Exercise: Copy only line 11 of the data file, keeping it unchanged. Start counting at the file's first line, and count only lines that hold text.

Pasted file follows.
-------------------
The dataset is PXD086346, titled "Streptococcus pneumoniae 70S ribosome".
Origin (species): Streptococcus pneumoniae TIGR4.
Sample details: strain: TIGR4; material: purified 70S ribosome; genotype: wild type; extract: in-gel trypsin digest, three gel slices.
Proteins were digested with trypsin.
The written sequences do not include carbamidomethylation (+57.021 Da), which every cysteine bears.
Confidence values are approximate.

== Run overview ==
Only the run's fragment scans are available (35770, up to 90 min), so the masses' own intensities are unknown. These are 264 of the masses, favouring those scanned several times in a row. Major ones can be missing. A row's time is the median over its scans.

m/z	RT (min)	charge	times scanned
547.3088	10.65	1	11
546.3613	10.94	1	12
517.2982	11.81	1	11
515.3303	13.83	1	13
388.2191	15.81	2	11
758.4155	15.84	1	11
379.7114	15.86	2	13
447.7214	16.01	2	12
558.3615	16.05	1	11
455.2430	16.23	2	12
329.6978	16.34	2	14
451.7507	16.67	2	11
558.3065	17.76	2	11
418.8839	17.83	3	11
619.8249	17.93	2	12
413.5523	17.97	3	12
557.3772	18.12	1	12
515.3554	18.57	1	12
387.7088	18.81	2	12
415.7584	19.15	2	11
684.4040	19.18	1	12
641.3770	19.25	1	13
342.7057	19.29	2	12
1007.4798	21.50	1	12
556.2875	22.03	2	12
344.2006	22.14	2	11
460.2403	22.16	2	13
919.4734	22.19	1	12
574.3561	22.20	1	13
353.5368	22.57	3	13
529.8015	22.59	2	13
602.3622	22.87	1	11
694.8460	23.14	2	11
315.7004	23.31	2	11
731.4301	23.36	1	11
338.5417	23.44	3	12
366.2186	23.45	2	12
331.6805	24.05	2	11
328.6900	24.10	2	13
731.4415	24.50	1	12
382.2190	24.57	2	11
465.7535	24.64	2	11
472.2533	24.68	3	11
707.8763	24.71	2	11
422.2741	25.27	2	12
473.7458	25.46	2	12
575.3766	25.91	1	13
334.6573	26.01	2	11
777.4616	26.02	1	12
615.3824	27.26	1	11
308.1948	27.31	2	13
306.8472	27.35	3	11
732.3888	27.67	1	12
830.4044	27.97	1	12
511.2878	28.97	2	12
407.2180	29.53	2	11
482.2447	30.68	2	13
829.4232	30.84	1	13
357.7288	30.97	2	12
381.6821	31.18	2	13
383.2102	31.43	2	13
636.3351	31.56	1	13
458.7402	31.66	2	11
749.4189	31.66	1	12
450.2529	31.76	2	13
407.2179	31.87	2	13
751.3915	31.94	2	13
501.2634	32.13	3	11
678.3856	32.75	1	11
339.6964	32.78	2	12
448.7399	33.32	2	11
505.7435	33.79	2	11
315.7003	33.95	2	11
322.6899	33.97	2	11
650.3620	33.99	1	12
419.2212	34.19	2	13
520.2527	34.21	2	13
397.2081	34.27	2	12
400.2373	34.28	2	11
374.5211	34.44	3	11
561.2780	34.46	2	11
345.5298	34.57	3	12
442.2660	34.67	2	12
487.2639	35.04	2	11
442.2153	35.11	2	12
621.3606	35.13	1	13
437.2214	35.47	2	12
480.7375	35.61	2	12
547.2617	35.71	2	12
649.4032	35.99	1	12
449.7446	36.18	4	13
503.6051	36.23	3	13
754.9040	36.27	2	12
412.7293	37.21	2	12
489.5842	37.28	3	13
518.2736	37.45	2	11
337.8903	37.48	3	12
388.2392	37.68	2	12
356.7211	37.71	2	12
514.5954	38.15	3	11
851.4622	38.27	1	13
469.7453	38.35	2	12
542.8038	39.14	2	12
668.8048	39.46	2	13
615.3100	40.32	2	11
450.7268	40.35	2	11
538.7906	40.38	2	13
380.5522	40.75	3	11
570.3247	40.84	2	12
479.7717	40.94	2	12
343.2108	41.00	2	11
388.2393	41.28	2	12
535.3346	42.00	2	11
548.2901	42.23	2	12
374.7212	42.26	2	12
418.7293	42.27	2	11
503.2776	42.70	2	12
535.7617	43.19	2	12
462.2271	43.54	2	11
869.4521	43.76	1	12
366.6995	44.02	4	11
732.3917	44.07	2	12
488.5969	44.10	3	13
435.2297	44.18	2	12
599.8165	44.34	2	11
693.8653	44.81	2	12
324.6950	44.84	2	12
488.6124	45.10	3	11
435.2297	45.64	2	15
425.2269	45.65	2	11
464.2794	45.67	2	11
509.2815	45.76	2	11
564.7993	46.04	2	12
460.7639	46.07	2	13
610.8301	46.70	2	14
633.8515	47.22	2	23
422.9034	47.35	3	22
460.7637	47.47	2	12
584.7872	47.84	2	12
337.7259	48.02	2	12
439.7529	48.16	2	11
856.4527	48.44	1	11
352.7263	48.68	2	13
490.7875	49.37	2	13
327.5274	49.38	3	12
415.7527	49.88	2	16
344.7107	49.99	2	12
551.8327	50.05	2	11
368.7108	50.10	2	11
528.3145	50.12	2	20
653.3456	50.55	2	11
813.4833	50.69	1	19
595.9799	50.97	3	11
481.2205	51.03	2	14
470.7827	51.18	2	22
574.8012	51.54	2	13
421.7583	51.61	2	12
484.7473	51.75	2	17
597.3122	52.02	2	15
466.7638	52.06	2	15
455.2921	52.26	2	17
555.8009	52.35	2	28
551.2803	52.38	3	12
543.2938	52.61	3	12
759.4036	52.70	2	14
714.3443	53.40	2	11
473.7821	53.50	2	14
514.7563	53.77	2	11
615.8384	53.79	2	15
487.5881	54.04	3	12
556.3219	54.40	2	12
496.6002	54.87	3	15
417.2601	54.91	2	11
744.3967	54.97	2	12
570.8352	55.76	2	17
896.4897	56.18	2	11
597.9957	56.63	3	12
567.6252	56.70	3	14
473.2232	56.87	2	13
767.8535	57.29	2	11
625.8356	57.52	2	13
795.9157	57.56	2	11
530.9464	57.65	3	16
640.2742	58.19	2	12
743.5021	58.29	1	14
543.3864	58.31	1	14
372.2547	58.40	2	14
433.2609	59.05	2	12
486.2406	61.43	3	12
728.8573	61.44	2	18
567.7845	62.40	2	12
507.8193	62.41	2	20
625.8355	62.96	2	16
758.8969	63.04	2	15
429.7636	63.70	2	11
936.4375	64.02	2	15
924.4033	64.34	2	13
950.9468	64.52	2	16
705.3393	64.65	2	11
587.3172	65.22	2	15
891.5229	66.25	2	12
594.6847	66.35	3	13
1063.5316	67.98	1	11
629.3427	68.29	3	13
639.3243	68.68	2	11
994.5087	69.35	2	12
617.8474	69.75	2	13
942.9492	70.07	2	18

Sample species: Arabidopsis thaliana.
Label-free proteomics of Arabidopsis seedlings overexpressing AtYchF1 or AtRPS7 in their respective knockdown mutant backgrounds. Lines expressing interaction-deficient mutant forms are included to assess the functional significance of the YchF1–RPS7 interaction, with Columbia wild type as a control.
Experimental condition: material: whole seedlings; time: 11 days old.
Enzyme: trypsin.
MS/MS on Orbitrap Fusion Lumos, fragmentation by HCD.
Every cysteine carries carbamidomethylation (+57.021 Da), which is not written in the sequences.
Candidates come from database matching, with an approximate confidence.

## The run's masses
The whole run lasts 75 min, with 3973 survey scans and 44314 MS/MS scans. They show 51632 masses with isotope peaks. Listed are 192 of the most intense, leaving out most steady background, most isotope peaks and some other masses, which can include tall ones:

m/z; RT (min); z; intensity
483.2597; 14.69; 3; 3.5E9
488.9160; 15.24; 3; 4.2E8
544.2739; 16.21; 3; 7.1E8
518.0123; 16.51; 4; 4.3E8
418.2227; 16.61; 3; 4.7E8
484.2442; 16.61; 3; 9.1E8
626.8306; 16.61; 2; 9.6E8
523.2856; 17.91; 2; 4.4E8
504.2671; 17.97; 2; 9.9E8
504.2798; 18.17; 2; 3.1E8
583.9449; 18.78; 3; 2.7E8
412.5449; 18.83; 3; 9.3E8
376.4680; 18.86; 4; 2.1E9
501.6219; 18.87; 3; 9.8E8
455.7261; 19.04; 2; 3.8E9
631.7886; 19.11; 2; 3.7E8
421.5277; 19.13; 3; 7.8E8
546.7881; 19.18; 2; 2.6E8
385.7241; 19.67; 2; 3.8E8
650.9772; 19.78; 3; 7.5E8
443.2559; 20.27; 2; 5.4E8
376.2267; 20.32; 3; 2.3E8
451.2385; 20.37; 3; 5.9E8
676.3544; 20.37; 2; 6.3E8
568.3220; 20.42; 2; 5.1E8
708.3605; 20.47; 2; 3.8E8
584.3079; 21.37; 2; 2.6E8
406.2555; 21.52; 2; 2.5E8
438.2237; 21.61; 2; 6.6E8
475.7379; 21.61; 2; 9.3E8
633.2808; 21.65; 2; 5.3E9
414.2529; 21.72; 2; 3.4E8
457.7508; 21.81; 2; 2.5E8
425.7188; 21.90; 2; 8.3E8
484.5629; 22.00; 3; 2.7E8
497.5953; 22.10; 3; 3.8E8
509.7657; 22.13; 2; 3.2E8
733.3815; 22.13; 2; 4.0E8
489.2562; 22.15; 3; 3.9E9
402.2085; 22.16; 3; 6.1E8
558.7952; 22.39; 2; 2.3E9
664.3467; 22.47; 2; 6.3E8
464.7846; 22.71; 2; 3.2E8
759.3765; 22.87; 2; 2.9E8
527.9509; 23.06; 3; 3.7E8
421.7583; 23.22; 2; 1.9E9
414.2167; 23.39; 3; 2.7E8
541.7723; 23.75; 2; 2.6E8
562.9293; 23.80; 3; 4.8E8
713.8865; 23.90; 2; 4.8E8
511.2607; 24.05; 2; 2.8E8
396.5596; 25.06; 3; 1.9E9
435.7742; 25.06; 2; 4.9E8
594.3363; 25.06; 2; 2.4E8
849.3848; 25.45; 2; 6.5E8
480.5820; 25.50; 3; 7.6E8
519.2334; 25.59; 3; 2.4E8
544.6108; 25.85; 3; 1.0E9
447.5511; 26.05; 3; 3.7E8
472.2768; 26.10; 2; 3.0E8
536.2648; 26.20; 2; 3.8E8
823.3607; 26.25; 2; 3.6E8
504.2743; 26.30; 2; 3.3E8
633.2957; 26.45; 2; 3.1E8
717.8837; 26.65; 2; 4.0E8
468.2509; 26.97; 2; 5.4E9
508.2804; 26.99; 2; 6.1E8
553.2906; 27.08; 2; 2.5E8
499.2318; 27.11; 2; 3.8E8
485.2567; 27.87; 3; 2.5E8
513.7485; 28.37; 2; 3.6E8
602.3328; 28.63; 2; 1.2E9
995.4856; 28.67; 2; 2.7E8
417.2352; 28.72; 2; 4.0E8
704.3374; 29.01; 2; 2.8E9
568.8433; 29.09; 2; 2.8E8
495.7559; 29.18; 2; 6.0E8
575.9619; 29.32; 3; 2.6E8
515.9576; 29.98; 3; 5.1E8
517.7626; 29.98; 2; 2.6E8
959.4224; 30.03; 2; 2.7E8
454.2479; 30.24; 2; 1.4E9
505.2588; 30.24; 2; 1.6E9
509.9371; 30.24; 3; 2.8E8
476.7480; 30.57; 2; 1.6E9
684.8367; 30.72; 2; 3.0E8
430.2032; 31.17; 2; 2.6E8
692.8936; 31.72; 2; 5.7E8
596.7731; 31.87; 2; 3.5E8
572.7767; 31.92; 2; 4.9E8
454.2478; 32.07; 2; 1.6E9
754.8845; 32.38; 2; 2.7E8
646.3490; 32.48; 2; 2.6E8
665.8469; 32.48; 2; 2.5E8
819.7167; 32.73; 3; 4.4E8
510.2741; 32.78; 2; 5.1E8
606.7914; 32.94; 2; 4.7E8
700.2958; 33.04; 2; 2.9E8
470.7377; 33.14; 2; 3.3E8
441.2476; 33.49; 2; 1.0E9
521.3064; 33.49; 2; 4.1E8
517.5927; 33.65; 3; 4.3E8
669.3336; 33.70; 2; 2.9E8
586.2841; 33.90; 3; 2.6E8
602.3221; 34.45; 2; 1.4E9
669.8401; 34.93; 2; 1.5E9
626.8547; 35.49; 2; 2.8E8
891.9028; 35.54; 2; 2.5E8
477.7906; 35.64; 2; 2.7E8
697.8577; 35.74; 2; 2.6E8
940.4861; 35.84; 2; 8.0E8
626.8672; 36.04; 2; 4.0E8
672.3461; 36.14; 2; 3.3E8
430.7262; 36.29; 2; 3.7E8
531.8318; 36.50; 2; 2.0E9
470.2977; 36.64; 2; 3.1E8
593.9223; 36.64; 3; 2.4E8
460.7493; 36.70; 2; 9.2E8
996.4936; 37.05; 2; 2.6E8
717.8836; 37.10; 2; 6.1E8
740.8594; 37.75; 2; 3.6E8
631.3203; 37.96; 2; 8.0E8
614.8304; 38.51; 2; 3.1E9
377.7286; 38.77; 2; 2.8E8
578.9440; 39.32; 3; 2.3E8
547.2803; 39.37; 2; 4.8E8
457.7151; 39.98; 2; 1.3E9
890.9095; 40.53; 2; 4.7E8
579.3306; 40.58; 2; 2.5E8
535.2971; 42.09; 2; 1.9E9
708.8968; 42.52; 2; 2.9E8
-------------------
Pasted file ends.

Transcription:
546.3613	10.94	1	12